While analysing the manuscripts we have examined the parchment to look for evidence of the working methods employed by the artists and scribes. As previously described the tell-tale signs are difficult to find due to the great age of the manuscripts and the many interventions they have had since leaving the scriptorium. However we have been lucky to discover some marks which indicate working practice.
It was usual for the scribe to prepare the parchment with guidelines to ensure the script was evenly spaced across the page within left and right margins and kept parallel to the top and bottom edges. This was typically established by leaving small incisions in the left and right margin to locate the lines equal distance apart, and a guide line scored into the skin with a sharp tool, such as a metal stylus, for the scribe to follow. The wedge shaped marks of a scribes’ knife can be found in the margin of folio 38v in The Garland of Howth which establish the even distance of the lines.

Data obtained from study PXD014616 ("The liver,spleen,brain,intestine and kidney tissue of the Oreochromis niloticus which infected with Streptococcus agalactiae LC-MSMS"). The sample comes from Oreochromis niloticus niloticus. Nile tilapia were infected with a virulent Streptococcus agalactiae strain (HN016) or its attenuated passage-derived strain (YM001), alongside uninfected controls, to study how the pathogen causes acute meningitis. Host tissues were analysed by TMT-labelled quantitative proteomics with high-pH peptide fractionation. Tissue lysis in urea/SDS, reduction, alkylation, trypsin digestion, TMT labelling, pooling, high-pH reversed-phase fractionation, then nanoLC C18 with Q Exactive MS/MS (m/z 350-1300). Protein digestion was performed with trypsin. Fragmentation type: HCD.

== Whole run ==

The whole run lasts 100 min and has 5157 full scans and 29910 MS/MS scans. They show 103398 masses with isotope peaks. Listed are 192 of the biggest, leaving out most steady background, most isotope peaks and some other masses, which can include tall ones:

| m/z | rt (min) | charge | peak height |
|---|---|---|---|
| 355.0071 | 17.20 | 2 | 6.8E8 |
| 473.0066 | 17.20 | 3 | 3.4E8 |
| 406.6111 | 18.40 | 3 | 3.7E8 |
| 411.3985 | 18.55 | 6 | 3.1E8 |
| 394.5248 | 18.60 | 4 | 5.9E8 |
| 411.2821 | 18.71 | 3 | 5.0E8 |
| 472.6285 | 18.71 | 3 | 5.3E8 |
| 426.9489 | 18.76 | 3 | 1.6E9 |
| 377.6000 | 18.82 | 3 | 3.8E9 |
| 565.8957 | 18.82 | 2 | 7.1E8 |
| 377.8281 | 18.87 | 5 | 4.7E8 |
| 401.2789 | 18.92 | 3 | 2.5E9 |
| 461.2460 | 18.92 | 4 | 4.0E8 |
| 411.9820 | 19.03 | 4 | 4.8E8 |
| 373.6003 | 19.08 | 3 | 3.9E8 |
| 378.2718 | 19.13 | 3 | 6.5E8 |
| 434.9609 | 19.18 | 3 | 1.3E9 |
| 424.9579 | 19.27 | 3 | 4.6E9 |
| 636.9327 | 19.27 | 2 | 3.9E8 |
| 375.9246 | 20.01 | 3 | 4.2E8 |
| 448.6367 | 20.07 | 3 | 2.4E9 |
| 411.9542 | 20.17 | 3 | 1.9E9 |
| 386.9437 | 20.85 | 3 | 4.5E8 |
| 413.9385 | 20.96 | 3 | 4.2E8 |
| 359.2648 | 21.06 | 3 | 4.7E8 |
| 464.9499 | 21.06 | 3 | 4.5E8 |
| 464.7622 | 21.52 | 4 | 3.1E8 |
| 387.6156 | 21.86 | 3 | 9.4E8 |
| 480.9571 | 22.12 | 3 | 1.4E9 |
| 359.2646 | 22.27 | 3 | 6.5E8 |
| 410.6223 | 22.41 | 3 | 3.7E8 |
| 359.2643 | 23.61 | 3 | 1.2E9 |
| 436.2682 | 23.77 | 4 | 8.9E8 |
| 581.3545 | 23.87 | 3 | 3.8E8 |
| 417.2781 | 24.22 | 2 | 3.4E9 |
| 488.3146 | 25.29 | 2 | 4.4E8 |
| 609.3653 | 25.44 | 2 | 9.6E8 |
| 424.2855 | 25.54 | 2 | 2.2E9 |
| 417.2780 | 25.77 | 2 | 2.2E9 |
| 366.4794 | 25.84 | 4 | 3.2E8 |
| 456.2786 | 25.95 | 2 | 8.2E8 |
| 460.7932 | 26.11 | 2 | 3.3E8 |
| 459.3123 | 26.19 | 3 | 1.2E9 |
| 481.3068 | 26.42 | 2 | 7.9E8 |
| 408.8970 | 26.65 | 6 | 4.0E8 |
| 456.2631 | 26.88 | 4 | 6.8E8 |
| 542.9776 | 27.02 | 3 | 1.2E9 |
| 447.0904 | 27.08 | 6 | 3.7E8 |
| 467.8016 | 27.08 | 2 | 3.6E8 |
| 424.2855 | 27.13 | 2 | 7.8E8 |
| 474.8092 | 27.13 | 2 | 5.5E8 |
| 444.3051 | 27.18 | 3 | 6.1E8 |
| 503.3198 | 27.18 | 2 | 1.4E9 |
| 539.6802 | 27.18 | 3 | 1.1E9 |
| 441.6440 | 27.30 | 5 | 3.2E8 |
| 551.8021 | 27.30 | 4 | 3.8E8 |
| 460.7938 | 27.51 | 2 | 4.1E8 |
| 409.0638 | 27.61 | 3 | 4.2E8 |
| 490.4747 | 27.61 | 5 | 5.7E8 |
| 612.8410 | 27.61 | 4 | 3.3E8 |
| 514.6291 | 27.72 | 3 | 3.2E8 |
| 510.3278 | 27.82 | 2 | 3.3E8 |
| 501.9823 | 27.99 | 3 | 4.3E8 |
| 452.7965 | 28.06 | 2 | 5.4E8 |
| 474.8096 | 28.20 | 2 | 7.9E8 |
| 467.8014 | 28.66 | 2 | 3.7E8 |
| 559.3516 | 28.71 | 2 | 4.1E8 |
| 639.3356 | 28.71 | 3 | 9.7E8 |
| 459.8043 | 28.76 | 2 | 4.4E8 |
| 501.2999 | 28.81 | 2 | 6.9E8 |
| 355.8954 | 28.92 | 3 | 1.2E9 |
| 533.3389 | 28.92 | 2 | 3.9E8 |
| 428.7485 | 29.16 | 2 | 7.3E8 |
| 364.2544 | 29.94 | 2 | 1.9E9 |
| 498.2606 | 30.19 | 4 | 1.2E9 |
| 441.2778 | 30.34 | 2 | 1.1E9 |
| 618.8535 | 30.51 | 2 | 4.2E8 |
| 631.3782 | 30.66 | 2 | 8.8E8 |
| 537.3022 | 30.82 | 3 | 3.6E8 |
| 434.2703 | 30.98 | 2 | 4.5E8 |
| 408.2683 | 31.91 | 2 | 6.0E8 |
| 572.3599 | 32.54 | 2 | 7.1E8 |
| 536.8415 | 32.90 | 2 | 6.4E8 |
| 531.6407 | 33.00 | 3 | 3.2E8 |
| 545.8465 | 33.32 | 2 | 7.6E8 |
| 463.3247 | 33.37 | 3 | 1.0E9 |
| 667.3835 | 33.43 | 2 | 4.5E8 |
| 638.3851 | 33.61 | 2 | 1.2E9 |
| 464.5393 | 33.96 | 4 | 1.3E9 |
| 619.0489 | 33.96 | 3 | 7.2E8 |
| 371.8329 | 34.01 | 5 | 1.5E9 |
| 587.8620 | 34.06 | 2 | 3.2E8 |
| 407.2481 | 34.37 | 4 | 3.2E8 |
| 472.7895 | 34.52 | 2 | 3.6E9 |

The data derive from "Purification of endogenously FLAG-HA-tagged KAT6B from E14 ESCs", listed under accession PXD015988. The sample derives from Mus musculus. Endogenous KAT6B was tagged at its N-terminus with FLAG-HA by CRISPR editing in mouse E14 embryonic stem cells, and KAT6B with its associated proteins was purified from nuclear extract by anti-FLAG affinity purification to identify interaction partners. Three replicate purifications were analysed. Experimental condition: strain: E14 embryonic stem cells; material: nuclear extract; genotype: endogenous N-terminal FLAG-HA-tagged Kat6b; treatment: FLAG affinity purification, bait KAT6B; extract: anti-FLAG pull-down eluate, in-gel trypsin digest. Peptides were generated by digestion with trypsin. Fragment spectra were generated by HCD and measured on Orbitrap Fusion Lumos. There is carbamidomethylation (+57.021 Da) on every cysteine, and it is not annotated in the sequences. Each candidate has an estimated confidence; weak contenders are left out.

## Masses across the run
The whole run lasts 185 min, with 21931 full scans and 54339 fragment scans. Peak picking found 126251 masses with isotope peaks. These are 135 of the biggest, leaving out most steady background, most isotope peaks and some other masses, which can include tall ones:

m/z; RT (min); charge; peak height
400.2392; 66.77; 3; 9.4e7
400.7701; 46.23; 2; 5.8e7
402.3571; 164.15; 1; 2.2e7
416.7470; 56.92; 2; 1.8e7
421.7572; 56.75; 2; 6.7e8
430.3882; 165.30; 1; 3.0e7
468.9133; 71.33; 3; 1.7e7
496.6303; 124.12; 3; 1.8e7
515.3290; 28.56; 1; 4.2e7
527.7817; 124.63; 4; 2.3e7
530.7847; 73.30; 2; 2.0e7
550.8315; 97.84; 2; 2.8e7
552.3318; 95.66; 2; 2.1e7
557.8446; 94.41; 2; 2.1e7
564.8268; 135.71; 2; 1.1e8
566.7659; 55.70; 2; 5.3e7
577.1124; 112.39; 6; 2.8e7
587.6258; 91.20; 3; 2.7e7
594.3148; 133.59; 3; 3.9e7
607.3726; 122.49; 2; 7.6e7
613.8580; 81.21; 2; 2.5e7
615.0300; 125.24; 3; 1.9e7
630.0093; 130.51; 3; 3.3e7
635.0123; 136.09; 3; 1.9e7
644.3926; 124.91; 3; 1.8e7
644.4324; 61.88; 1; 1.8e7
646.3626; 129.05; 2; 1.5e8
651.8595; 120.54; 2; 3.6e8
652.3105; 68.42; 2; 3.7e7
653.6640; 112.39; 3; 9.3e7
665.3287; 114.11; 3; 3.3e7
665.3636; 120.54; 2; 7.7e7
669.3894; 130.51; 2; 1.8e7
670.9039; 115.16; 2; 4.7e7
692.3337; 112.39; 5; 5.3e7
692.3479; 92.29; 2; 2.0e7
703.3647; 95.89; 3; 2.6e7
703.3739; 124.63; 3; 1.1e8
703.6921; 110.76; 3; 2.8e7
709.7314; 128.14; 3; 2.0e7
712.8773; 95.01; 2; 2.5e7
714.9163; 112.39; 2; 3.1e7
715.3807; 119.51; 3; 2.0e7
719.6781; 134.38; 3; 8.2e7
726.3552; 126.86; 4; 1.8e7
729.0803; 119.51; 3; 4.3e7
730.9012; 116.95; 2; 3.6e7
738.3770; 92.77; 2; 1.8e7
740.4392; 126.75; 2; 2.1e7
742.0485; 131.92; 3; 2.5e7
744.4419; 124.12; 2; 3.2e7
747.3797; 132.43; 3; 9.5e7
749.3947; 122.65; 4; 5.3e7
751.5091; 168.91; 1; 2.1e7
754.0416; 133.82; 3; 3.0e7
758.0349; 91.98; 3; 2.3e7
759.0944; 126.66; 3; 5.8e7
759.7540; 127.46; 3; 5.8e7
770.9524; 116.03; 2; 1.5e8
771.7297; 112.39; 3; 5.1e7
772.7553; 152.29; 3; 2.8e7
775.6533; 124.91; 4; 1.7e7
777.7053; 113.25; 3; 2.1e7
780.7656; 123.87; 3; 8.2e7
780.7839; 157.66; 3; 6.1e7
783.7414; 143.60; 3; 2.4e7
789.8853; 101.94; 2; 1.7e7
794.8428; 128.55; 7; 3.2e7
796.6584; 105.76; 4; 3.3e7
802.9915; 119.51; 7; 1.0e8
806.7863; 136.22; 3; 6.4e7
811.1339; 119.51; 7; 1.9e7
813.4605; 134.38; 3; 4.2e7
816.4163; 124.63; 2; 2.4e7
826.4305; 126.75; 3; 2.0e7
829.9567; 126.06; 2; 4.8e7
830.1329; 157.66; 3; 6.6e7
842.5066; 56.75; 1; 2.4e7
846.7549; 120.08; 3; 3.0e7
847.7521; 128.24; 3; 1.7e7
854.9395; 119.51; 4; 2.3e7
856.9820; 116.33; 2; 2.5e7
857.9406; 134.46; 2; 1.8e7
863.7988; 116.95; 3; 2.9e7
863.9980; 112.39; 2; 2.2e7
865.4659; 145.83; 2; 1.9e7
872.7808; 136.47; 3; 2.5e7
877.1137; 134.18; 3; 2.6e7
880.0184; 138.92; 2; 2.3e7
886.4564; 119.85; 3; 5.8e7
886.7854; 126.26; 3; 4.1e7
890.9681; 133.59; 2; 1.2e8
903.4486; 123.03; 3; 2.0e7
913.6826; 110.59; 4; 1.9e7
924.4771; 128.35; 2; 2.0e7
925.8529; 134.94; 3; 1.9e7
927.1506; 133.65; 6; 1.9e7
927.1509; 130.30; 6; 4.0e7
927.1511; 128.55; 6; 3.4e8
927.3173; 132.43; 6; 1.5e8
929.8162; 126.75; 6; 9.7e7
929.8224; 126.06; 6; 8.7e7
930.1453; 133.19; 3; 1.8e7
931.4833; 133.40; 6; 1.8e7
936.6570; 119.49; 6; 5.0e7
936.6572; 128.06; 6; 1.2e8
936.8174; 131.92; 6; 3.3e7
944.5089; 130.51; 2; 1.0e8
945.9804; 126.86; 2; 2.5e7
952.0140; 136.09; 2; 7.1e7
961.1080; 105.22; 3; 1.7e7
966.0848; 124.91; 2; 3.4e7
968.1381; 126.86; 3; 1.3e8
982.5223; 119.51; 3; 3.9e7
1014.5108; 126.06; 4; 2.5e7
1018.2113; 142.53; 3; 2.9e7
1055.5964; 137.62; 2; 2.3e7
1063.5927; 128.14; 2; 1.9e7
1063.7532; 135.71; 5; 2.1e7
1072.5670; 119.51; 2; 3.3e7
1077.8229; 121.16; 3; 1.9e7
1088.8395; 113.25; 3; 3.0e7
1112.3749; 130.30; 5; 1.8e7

The Book of Dimma still exhibits the line markings scored into back of the page decorated with the symbol of St John. Typically, although not always, the pages with the portraits and symbols of the evangelists are kept blank, possibly because the artists relied on the semi-transparency of the sheet to aid with the planning and preparation of elaborate design elements, and also to create a break between the ending on one Gospel and the beginning of a new Gospel.
Lines were also scored or drawn on the vertical plane to establish the position for columns of text or border designs.